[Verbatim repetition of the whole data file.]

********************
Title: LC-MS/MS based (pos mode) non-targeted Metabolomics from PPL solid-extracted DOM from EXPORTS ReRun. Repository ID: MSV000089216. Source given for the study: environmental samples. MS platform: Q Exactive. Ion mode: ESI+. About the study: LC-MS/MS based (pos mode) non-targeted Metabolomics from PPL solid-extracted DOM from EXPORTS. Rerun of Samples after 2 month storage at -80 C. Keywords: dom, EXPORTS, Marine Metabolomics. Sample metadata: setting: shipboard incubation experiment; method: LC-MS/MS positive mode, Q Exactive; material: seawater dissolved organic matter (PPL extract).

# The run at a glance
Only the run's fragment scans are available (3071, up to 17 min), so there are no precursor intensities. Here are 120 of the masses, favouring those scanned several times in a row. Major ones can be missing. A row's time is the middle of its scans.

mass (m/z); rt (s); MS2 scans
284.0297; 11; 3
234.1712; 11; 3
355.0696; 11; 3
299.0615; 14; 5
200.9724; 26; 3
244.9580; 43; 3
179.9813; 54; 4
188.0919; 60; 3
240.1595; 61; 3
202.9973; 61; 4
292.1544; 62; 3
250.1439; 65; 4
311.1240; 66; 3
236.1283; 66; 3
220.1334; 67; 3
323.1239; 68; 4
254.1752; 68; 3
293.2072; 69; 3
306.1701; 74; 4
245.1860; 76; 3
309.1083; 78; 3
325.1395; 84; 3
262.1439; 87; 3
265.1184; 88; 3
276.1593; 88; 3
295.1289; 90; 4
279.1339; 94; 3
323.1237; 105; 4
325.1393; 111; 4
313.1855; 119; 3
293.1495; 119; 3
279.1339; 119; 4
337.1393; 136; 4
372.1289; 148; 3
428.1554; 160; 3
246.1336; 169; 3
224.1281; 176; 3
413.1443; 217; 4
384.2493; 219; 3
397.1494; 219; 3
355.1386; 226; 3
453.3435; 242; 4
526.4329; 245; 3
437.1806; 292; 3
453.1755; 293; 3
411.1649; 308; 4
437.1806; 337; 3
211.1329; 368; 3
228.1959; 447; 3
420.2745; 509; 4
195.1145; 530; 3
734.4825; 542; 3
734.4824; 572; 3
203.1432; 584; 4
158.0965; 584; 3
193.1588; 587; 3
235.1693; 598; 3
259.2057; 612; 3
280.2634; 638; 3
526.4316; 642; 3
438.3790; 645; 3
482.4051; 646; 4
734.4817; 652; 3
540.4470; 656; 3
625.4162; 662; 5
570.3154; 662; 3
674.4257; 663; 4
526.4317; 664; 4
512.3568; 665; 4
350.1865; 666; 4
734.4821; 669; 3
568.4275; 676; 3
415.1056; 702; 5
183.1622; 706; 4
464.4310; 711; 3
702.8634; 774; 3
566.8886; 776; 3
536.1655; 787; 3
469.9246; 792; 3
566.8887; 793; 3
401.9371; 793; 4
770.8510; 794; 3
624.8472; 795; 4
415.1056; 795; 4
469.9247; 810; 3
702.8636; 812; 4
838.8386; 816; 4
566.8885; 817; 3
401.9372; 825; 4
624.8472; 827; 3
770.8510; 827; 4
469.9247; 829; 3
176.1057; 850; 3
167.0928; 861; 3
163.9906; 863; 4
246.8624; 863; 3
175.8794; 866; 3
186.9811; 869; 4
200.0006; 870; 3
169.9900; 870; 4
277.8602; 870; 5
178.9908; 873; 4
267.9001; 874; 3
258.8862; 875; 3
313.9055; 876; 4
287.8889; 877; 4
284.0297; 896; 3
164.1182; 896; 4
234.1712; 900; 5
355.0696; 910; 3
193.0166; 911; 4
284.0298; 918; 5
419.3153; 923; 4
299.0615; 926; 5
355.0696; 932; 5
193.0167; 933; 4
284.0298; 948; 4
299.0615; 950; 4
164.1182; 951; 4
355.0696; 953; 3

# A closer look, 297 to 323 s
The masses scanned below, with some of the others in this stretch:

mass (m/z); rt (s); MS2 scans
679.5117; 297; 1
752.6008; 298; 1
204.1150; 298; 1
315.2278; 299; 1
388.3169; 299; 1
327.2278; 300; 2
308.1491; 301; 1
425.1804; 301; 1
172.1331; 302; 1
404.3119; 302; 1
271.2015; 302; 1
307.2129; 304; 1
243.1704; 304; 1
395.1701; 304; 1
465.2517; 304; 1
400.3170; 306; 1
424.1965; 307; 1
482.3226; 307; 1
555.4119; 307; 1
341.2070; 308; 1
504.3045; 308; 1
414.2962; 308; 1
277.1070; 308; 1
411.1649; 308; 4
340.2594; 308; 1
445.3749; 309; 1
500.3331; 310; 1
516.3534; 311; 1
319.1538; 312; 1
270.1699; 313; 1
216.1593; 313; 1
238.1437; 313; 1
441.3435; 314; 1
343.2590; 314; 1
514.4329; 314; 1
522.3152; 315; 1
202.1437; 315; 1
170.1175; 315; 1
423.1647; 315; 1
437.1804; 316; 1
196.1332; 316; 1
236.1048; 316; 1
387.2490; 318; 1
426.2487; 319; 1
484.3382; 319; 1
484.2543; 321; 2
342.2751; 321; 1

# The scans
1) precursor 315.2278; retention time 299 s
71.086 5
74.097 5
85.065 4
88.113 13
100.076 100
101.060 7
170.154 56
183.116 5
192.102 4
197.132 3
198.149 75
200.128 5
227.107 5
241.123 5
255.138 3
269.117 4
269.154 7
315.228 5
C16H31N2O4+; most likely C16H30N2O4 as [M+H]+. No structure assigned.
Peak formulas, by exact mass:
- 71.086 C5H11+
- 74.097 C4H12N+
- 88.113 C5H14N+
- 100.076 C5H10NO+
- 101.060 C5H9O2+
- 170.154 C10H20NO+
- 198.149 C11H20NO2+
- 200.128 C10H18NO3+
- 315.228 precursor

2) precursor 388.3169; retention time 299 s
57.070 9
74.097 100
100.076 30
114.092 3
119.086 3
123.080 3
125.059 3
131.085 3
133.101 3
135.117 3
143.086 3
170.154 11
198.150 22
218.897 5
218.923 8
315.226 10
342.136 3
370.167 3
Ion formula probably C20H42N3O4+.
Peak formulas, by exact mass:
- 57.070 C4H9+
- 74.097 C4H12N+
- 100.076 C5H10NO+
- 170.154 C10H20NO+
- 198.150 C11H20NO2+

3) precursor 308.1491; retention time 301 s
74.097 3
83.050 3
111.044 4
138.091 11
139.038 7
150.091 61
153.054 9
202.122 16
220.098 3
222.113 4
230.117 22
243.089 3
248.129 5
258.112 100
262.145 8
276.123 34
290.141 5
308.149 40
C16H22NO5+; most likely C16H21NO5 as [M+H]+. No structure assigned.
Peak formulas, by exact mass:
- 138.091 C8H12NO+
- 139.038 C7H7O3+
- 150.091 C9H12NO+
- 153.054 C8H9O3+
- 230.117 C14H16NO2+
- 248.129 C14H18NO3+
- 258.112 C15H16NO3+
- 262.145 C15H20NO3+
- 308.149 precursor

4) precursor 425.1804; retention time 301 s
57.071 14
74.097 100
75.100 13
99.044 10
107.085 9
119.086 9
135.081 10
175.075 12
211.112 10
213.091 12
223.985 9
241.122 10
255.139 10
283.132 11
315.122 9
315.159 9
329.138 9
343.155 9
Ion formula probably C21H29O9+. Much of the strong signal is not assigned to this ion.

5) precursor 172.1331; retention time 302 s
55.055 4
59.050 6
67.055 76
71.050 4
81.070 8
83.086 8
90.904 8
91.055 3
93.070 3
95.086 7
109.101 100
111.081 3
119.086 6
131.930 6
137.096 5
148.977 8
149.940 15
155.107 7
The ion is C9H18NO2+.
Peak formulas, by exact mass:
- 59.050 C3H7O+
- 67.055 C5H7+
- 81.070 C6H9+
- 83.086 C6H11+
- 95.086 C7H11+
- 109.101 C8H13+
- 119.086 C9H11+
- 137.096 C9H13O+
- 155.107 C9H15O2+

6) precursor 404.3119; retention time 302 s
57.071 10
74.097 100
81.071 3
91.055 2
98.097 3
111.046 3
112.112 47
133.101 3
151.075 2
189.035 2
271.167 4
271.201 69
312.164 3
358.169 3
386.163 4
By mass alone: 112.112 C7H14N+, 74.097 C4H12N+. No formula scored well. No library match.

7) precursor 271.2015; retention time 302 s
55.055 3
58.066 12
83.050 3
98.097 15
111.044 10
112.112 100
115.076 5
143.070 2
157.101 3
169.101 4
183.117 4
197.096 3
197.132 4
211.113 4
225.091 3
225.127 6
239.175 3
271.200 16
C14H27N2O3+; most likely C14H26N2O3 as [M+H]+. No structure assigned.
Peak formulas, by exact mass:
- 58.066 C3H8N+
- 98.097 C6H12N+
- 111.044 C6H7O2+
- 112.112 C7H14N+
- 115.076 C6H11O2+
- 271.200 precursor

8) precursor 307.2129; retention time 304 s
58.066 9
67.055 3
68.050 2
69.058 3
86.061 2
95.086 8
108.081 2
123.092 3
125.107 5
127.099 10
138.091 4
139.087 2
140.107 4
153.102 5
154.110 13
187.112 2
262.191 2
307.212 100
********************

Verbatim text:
Title: LC-MS/MS based (pos mode) non-targeted Metabolomics from PPL solid-extracted DOM from EXPORTS ReRun. Repository ID: MSV000089216. Source given for the study: environmental samples. MS platform: Q Exactive. Ion mode: ESI+. About the study: LC-MS/MS based (pos mode) non-targeted Metabolomics from PPL solid-extracted DOM from EXPORTS. Rerun of Samples after 2 month storage at -80 C. Keywords: dom, EXPORTS, Marine Metabolomics. Sample metadata: setting: shipboard incubation experiment; method: LC-MS/MS positive mode, Q Exactive; material: seawater dissolved organic matter (PPL extract).

# The run at a glance
Only the run's fragment scans are available (3071, up to 17 min), so there are no precursor intensities. Here are 120 of the masses, favouring those scanned several times in a row. Major ones can be missing. A row's time is the middle of its scans.

mass (m/z); rt (s); MS2 scans
284.0297; 11; 3
234.1712; 11; 3
355.0696; 11; 3
299.0615; 14; 5
200.9724; 26; 3
244.9580; 43; 3
179.9813; 54; 4
188.0919; 60; 3
240.1595; 61; 3
202.9973; 61; 4
292.1544; 62; 3
250.1439; 65; 4
311.1240; 66; 3
236.1283; 66; 3
220.1334; 67; 3
323.1239; 68; 4
254.1752; 68; 3
293.2072; 69; 3
306.1701; 74; 4
245.1860; 76; 3
309.1083; 78; 3
325.1395; 84; 3
262.1439; 87; 3
265.1184; 88; 3
276.1593; 88; 3
295.1289; 90; 4
279.1339; 94; 3
323.1237; 105; 4
325.1393; 111; 4
313.1855; 119; 3
293.1495; 119; 3
279.1339; 119; 4
337.1393; 136; 4
372.1289; 148; 3
428.1554; 160; 3
246.1336; 169; 3
224.1281; 176; 3
413.1443; 217; 4
384.2493; 219; 3
397.1494; 219; 3
355.1386; 226; 3
453.3435; 242; 4
526.4329; 245; 3
437.1806; 292; 3
453.1755; 293; 3
411.1649; 308; 4
437.1806; 337; 3
211.1329; 368; 3
228.1959; 447; 3
420.2745; 509; 4
195.1145; 530; 3
734.4825; 542; 3
734.4824; 572; 3
203.1432; 584; 4
158.0965; 584; 3
193.1588; 587; 3
235.1693; 598; 3
259.2057; 612; 3
280.2634; 638; 3
526.4316; 642; 3
438.3790; 645; 3
482.4051; 646; 4
734.4817; 652; 3
540.4470; 656; 3
625.4162; 662; 5
570.3154; 662; 3
674.4257; 663; 4
526.4317; 664; 4
512.3568; 665; 4
350.1865; 666; 4
734.4821; 669; 3
568.4275; 676; 3
415.1056; 702; 5
183.1622; 706; 4
464.4310; 711; 3
702.8634; 774; 3
566.8886; 776; 3
536.1655; 787; 3
469.9246; 792; 3
566.8887; 793; 3
401.9371; 793; 4
770.8510; 794; 3
624.8472; 795; 4
415.1056; 795; 4
469.9247; 810; 3
702.8636; 812; 4
838.8386; 816; 4
566.8885; 817; 3
401.9372; 825; 4
624.8472; 827; 3
770.8510; 827; 4
469.9247; 829; 3
176.1057; 850; 3
167.0928; 861; 3
163.9906; 863; 4
246.8624; 863; 3
175.8794; 866; 3
186.9811; 869; 4
200.0006; 870; 3
169.9900; 870; 4
277.8602; 870; 5
178.9908; 873; 4
267.9001; 874; 3
258.8862; 875; 3
313.9055; 876; 4
287.8889; 877; 4
284.0297; 896; 3
164.1182; 896; 4
234.1712; 900; 5
355.0696; 910; 3
193.0166; 911; 4
284.0298; 918; 5
419.3153; 923; 4
299.0615; 926; 5
355.0696; 932; 5
193.0167; 933; 4
284.0298; 948; 4
299.0615; 950; 4
164.1182; 951; 4
355.0696; 953; 3

# A closer look, 297 to 323 s
The masses scanned below, with some of the others in this stretch:

mass (m/z); rt (s); MS2 scans
679.5117; 297; 1
752.6008; 298; 1
204.1150; 298; 1
315.2278; 299; 1
388.3169; 299; 1
327.2278; 300; 2
308.1491; 301; 1
425.1804; 301; 1
172.1331; 302; 1
404.3119; 302; 1
271.2015; 302; 1
307.2129; 304; 1
243.1704; 304; 1
395.1701; 304; 1
465.2517; 304; 1
400.3170; 306; 1
424.1965; 307; 1
482.3226; 307; 1
555.4119; 307; 1
341.2070; 308; 1
504.3045; 308; 1
414.2962; 308; 1
277.1070; 308; 1
411.1649; 308; 4
340.2594; 308; 1
445.3749; 309; 1
500.3331; 310; 1
516.3534; 311; 1
319.1538; 312; 1
270.1699; 313; 1
216.1593; 313; 1
238.1437; 313; 1
441.3435; 314; 1
343.2590; 314; 1
514.4329; 314; 1
522.3152; 315; 1
202.1437; 315; 1
170.1175; 315; 1
423.1647; 315; 1
437.1804; 316; 1
196.1332; 316; 1
236.1048; 316; 1
387.2490; 318; 1
426.2487; 319; 1
484.3382; 319; 1
484.2543; 321; 2
342.2751; 321; 1

# The scans
1) precursor 315.2278; retention time 299 s
71.086 5
74.097 5
85.065 4
88.113 13
100.076 100
101.060 7
170.154 56
183.116 5
192.102 4
197.132 3
198.149 75
200.128 5
227.107 5
241.123 5
255.138 3
269.117 4
269.154 7
315.228 5
C16H31N2O4+; most likely C16H30N2O4 as [M+H]+. No structure assigned.
Peak formulas, by exact mass:
- 71.086 C5H11+
- 74.097 C4H12N+
- 88.113 C5H14N+
- 100.076 C5H10NO+
- 101.060 C5H9O2+
- 170.154 C10H20NO+
- 198.149 C11H20NO2+
- 200.128 C10H18NO3+
- 315.228 precursor

2) precursor 388.3169; retention time 299 s
57.070 9
74.097 100
100.076 30
114.092 3
119.086 3
123.080 3
125.059 3
131.085 3
133.101 3
135.117 3
143.086 3
170.154 11
198.150 22
218.897 5
218.923 8
315.226 10
342.136 3
370.167 3
Ion formula probably C20H42N3O4+.
Peak formulas, by exact mass:
- 57.070 C4H9+
- 74.097 C4H12N+
- 100.076 C5H10NO+
- 170.154 C10H20NO+
- 198.150 C11H20NO2+

3) precursor 308.1491; retention time 301 s
74.097 3
83.050 3
111.044 4
138.091 11
139.038 7
150.091 61
153.054 9
202.122 16
220.098 3
222.113 4
230.117 22
243.089 3
248.129 5
258.112 100
262.145 8
276.123 34
290.141 5
308.149 40
C16H22NO5+; most likely C16H21NO5 as [M+H]+. No structure assigned.
Peak formulas, by exact mass:
- 138.091 C8H12NO+
- 139.038 C7H7O3+
- 150.091 C9H12NO+
- 153.054 C8H9O3+
- 230.117 C14H16NO2+
- 248.129 C14H18NO3+
- 258.112 C15H16NO3+
- 262.145 C15H20NO3+
- 308.149 precursor

4) precursor 425.1804; retention time 301 s
57.071 14
74.097 100
75.100 13
99.044 10
107.085 9
119.086 9
135.081 10
175.075 12
211.112 10
213.091 12
223.985 9
241.122 10
255.139 10
283.132 11
315.122 9
315.159 9
329.138 9
343.155 9
Ion formula probably C21H29O9+. Much of the strong signal is not assigned to this ion.

5) precursor 172.1331; retention time 302 s
55.055 4
59.050 6
67.055 76
71.050 4
81.070 8
83.086 8
90.904 8
91.055 3
93.070 3
95.086 7
109.101 100
111.081 3
119.086 6
131.930 6
137.096 5
148.977 8
149.940 15
155.107 7
The ion is C9H18NO2+.
Peak formulas, by exact mass:
- 59.050 C3H7O+
- 67.055 C5H7+
- 81.070 C6H9+
- 83.086 C6H11+
- 95.086 C7H11+
- 109.101 C8H13+
- 119.086 C9H11+
- 137.096 C9H13O+
- 155.107 C9H15O2+

6) precursor 404.3119; retention time 302 s
57.071 10
74.097 100
81.071 3
91.055 2
98.097 3
111.046 3
112.112 47
133.101 3
151.075 2
189.035 2
271.167 4
271.201 69
312.164 3
358.169 3
386.163 4
By mass alone: 112.112 C7H14N+, 74.097 C4H12N+. No formula scored well. No library match.

7) precursor 271.2015; retention time 302 s
55.055 3
58.066 12
83.050 3
98.097 15
111.044 10
112.112 100
115.076 5
143.070 2
157.101 3
169.101 4
183.117 4
197.096 3
197.132 4
211.113 4
225.091 3
225.127 6
239.175 3
271.200 16
C14H27N2O3+; most likely C14H26N2O3 as [M+H]+. No structure assigned.
Peak formulas, by exact mass:
- 58.066 C3H8N+
- 98.097 C6H12N+
- 111.044 C6H7O2+
- 112.112 C7H14N+
- 115.076 C6H11O2+
- 271.200 precursor

8) precursor 307.2129; retention time 304 s
58.066 9
67.055 3
68.050 2
69.058 3
86.061 2
95.086 8
108.081 2
123.092 3
125.107 5
127.099 10
138.091 4
139.087 2
140.107 4
153.102 5
154.110 13
187.112 2
262.191 2
307.212 100